Saving the forest by the trees

This artist rendition shows large “synthetic trees” that could each capture tons of CO2 per year.
STONEHAVEN PRODUCTIONS
Efforts to control global warming have focused largely on protecting forests and limiting the use of fossil fuels, which produce greenhouse gases such as carbon dioxide. Klaus Lackner is on the forefront of a complementary approach, commonly called carbon sequestration. It involves capturing and storing CO2 by technological means.

Lackner, the Maurice Ewing and J. Lamar Worzel Professor of Geophysics, is helping to develop a synthetic tree that he says could absorb nearly 90,000 tons of carbon dioxide a year — roughly the amount emitted annually by 15,000 cars. It would stand more than 300 feet tall and 180 feet wide and look like a huge football goalpost with venetian blinds between its uprights.

The apparatus would extract carbon dioxide from the air using liquid sodium hydroxide, which is converted to sodium carbonate as wind rushes over it. A series of further chemical reactions, Lackner says, would draw the carbon out of the sodium carbonate and turn it into a concentrated form of carbon dioxide that could be buried.

Lackner began developing the technology at Los Alamos National Laboratory in the 1990s with chemist Patrick Grimes and physicist Hans J. Ziock. The colleagues together founded Global Research Technologies in 2004 to build a prototype. The company is backed financially by Land’s End founder and Columbia benefactor Gary Comer and run by Allen Wright, the former director of research operations at Biosphere 2, the three-acre enclosed mini-environment previously used for ecological experiments in Oracle, Arizona. With Lackner serving as technical adviser, Global Research Technologies is on schedule to build a working model by 2007.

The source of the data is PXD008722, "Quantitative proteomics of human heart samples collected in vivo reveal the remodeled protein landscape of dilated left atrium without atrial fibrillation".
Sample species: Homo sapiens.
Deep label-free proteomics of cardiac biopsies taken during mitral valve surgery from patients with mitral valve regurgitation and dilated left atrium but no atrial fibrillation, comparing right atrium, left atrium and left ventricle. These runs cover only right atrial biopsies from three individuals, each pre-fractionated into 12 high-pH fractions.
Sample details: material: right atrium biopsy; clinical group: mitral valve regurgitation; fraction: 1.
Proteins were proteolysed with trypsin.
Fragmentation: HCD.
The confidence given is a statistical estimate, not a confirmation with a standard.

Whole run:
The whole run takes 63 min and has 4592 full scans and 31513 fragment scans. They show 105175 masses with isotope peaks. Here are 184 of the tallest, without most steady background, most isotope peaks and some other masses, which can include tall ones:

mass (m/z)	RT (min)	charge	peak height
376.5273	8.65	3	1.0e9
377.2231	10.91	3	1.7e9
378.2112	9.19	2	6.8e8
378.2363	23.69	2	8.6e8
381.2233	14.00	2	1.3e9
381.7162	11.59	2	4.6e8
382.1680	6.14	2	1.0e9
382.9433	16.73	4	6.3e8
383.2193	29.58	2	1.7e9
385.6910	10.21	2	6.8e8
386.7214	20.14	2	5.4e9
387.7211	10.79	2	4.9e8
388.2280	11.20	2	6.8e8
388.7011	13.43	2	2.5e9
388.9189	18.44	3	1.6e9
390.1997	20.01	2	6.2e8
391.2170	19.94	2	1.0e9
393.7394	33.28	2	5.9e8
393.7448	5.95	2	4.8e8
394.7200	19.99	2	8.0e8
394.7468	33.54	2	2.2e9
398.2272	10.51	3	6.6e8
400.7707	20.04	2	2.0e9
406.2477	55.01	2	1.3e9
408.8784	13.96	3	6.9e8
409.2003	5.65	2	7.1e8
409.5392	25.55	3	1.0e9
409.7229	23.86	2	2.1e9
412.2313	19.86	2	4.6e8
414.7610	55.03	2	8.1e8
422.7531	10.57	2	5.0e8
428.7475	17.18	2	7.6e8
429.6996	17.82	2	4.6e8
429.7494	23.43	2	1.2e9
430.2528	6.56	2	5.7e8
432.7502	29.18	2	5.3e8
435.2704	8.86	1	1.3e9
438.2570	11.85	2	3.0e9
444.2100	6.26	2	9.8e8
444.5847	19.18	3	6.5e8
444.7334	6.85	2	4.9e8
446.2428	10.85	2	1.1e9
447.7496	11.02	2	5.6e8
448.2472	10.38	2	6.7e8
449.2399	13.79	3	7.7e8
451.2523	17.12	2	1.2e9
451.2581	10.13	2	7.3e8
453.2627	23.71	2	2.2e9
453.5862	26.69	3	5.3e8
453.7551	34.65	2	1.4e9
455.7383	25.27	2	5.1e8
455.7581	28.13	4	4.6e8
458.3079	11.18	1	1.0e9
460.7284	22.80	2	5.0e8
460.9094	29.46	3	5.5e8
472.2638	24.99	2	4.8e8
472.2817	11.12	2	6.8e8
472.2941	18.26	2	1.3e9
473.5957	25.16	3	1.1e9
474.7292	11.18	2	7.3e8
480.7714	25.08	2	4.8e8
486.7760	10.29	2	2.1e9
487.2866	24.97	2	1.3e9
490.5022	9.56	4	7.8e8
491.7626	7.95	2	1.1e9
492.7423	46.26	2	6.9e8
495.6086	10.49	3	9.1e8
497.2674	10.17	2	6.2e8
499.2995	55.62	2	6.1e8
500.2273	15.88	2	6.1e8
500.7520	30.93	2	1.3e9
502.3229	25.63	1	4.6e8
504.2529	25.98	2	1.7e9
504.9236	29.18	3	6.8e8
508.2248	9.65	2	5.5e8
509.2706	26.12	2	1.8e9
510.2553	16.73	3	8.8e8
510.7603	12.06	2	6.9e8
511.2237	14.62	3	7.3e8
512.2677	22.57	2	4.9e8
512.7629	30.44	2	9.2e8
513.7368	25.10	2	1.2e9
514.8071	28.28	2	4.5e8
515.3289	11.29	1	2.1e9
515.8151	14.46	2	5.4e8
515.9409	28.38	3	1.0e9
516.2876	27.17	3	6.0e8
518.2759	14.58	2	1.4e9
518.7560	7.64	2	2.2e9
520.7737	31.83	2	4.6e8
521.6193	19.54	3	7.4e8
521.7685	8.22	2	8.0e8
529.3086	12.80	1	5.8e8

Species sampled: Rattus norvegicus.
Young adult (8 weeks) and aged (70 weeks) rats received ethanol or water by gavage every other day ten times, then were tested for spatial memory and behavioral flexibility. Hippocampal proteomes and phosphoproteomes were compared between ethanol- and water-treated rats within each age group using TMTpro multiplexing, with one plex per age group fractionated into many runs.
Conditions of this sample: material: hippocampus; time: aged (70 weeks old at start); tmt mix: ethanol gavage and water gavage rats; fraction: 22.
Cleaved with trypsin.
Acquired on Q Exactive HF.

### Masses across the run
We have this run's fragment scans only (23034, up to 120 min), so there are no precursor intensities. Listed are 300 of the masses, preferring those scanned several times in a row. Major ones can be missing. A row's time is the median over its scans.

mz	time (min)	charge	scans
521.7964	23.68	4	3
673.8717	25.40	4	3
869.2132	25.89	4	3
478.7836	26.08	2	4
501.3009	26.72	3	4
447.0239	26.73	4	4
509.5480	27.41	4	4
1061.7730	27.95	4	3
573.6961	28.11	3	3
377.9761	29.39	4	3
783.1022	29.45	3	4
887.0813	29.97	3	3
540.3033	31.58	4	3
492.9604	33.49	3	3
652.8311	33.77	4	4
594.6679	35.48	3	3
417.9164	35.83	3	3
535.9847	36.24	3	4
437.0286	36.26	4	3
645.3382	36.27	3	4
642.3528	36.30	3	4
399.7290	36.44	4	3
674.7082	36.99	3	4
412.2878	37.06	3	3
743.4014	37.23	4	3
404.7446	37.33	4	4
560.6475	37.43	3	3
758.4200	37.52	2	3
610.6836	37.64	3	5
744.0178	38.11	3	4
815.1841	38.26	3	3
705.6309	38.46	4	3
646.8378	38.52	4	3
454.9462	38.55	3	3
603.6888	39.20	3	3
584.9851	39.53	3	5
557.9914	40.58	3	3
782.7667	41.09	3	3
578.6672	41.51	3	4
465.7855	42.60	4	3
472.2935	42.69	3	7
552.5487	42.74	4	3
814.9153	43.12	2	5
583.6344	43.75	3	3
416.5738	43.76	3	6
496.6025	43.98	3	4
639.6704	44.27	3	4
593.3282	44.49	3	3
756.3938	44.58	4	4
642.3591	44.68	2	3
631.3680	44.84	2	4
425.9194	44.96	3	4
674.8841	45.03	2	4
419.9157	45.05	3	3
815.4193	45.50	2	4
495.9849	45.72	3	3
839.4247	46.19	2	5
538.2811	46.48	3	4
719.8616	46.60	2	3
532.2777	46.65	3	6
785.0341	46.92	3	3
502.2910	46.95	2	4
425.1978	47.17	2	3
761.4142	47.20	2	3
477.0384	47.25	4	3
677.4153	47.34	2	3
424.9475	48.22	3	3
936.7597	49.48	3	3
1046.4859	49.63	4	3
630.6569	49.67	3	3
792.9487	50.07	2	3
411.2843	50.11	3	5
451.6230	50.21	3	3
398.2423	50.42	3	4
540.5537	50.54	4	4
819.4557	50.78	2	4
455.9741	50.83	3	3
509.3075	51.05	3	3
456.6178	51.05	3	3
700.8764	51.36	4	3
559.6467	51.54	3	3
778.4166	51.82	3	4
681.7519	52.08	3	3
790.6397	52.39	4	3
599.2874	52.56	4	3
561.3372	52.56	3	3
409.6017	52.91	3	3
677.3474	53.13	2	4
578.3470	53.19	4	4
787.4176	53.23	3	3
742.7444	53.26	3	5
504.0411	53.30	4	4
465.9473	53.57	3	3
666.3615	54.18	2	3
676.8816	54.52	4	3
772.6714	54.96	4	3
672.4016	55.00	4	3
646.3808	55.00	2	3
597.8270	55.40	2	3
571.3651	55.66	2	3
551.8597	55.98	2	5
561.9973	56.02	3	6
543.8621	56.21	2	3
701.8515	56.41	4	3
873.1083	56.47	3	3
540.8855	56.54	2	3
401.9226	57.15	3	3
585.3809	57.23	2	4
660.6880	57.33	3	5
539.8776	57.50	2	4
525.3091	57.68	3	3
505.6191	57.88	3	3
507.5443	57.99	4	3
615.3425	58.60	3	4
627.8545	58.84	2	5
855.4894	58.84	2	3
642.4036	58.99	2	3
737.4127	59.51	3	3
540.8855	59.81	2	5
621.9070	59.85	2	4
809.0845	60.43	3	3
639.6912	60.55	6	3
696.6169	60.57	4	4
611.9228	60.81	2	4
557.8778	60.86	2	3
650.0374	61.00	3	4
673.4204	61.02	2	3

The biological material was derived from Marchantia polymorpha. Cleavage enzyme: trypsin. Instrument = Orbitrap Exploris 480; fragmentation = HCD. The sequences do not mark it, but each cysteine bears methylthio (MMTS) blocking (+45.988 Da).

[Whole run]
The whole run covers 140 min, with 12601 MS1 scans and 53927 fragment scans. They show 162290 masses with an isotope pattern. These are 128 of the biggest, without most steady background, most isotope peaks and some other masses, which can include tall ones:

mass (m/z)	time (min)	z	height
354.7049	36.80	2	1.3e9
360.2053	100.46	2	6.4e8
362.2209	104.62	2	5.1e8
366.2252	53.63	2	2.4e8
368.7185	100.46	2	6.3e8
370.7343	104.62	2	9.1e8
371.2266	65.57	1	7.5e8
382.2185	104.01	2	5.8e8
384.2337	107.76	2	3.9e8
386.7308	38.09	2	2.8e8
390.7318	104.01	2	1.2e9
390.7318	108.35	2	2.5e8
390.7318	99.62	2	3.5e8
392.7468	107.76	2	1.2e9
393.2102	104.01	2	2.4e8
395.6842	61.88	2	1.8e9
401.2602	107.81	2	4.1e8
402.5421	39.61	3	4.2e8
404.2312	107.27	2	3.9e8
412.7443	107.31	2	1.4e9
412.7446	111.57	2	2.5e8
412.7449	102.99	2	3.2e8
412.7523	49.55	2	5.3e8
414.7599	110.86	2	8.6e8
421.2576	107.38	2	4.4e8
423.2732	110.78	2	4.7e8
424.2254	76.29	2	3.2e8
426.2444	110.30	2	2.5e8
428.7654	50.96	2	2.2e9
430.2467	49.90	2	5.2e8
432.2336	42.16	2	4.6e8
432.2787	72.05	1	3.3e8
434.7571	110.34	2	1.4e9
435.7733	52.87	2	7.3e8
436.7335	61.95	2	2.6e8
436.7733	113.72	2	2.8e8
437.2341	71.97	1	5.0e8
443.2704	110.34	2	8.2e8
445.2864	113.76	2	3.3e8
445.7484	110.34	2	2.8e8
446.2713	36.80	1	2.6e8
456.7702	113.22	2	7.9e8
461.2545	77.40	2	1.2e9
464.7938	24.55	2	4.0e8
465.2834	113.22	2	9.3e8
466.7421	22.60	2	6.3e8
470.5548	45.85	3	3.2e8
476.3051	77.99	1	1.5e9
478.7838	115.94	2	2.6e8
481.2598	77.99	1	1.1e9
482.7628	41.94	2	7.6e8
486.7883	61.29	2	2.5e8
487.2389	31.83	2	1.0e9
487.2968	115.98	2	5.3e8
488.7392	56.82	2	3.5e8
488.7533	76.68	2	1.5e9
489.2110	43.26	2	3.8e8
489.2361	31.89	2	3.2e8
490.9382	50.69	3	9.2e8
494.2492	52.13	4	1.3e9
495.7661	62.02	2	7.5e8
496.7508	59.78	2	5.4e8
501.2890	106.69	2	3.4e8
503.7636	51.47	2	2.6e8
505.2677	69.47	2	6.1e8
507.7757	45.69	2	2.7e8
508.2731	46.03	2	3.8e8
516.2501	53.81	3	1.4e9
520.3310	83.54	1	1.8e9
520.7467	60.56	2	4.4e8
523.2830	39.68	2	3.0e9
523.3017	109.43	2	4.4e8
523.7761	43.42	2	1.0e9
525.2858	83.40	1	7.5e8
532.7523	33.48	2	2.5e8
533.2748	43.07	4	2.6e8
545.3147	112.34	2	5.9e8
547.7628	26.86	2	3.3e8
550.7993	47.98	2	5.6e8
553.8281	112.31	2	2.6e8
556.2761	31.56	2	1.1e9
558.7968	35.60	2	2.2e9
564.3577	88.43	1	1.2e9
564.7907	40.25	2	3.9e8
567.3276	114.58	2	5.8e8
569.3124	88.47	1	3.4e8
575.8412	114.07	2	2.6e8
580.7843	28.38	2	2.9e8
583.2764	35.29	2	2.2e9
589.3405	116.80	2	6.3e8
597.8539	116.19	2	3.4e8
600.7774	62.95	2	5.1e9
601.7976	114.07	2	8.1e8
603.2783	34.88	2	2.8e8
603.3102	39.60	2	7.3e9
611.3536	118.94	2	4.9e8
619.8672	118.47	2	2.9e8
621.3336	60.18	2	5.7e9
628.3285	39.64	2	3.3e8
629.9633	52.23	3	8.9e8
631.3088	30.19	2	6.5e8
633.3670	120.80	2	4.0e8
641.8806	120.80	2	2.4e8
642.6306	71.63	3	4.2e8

Whereas most methods of carbon sequestration involve capturing carbon dioxide before it enters the atmosphere, such as at power plants, Lackner’s synthetic tree promises the advantage of catching carbon dioxide that is generated by any source. “For distributed, mobile sources like cars, on-board capture at affordable cost would not be feasible,” he wrote in a 2003 paper.“Yet, in order to stabilize atmospheric levels of CO2, these emissions, too, will need to be curtailed.” Lackner is developing technology to absorb carbon dioxide at power plants, as well.

In addition, Lackner is working with Wally Broecker, the Newberry Professor of Earth and Environmental Sciences, and Jürg Matter, the Doherty Associate Research Scientist at the Lamont-Doherty Earth Observatory, to devise a method for storing carbon dioxide safely underground. By 2007, they hope to pump some into the calcium-rich basalts beneath Iceland, where it should turn into solid magnesium carbonate in the pores of the rock and remain locked away indefinitely in that stable form.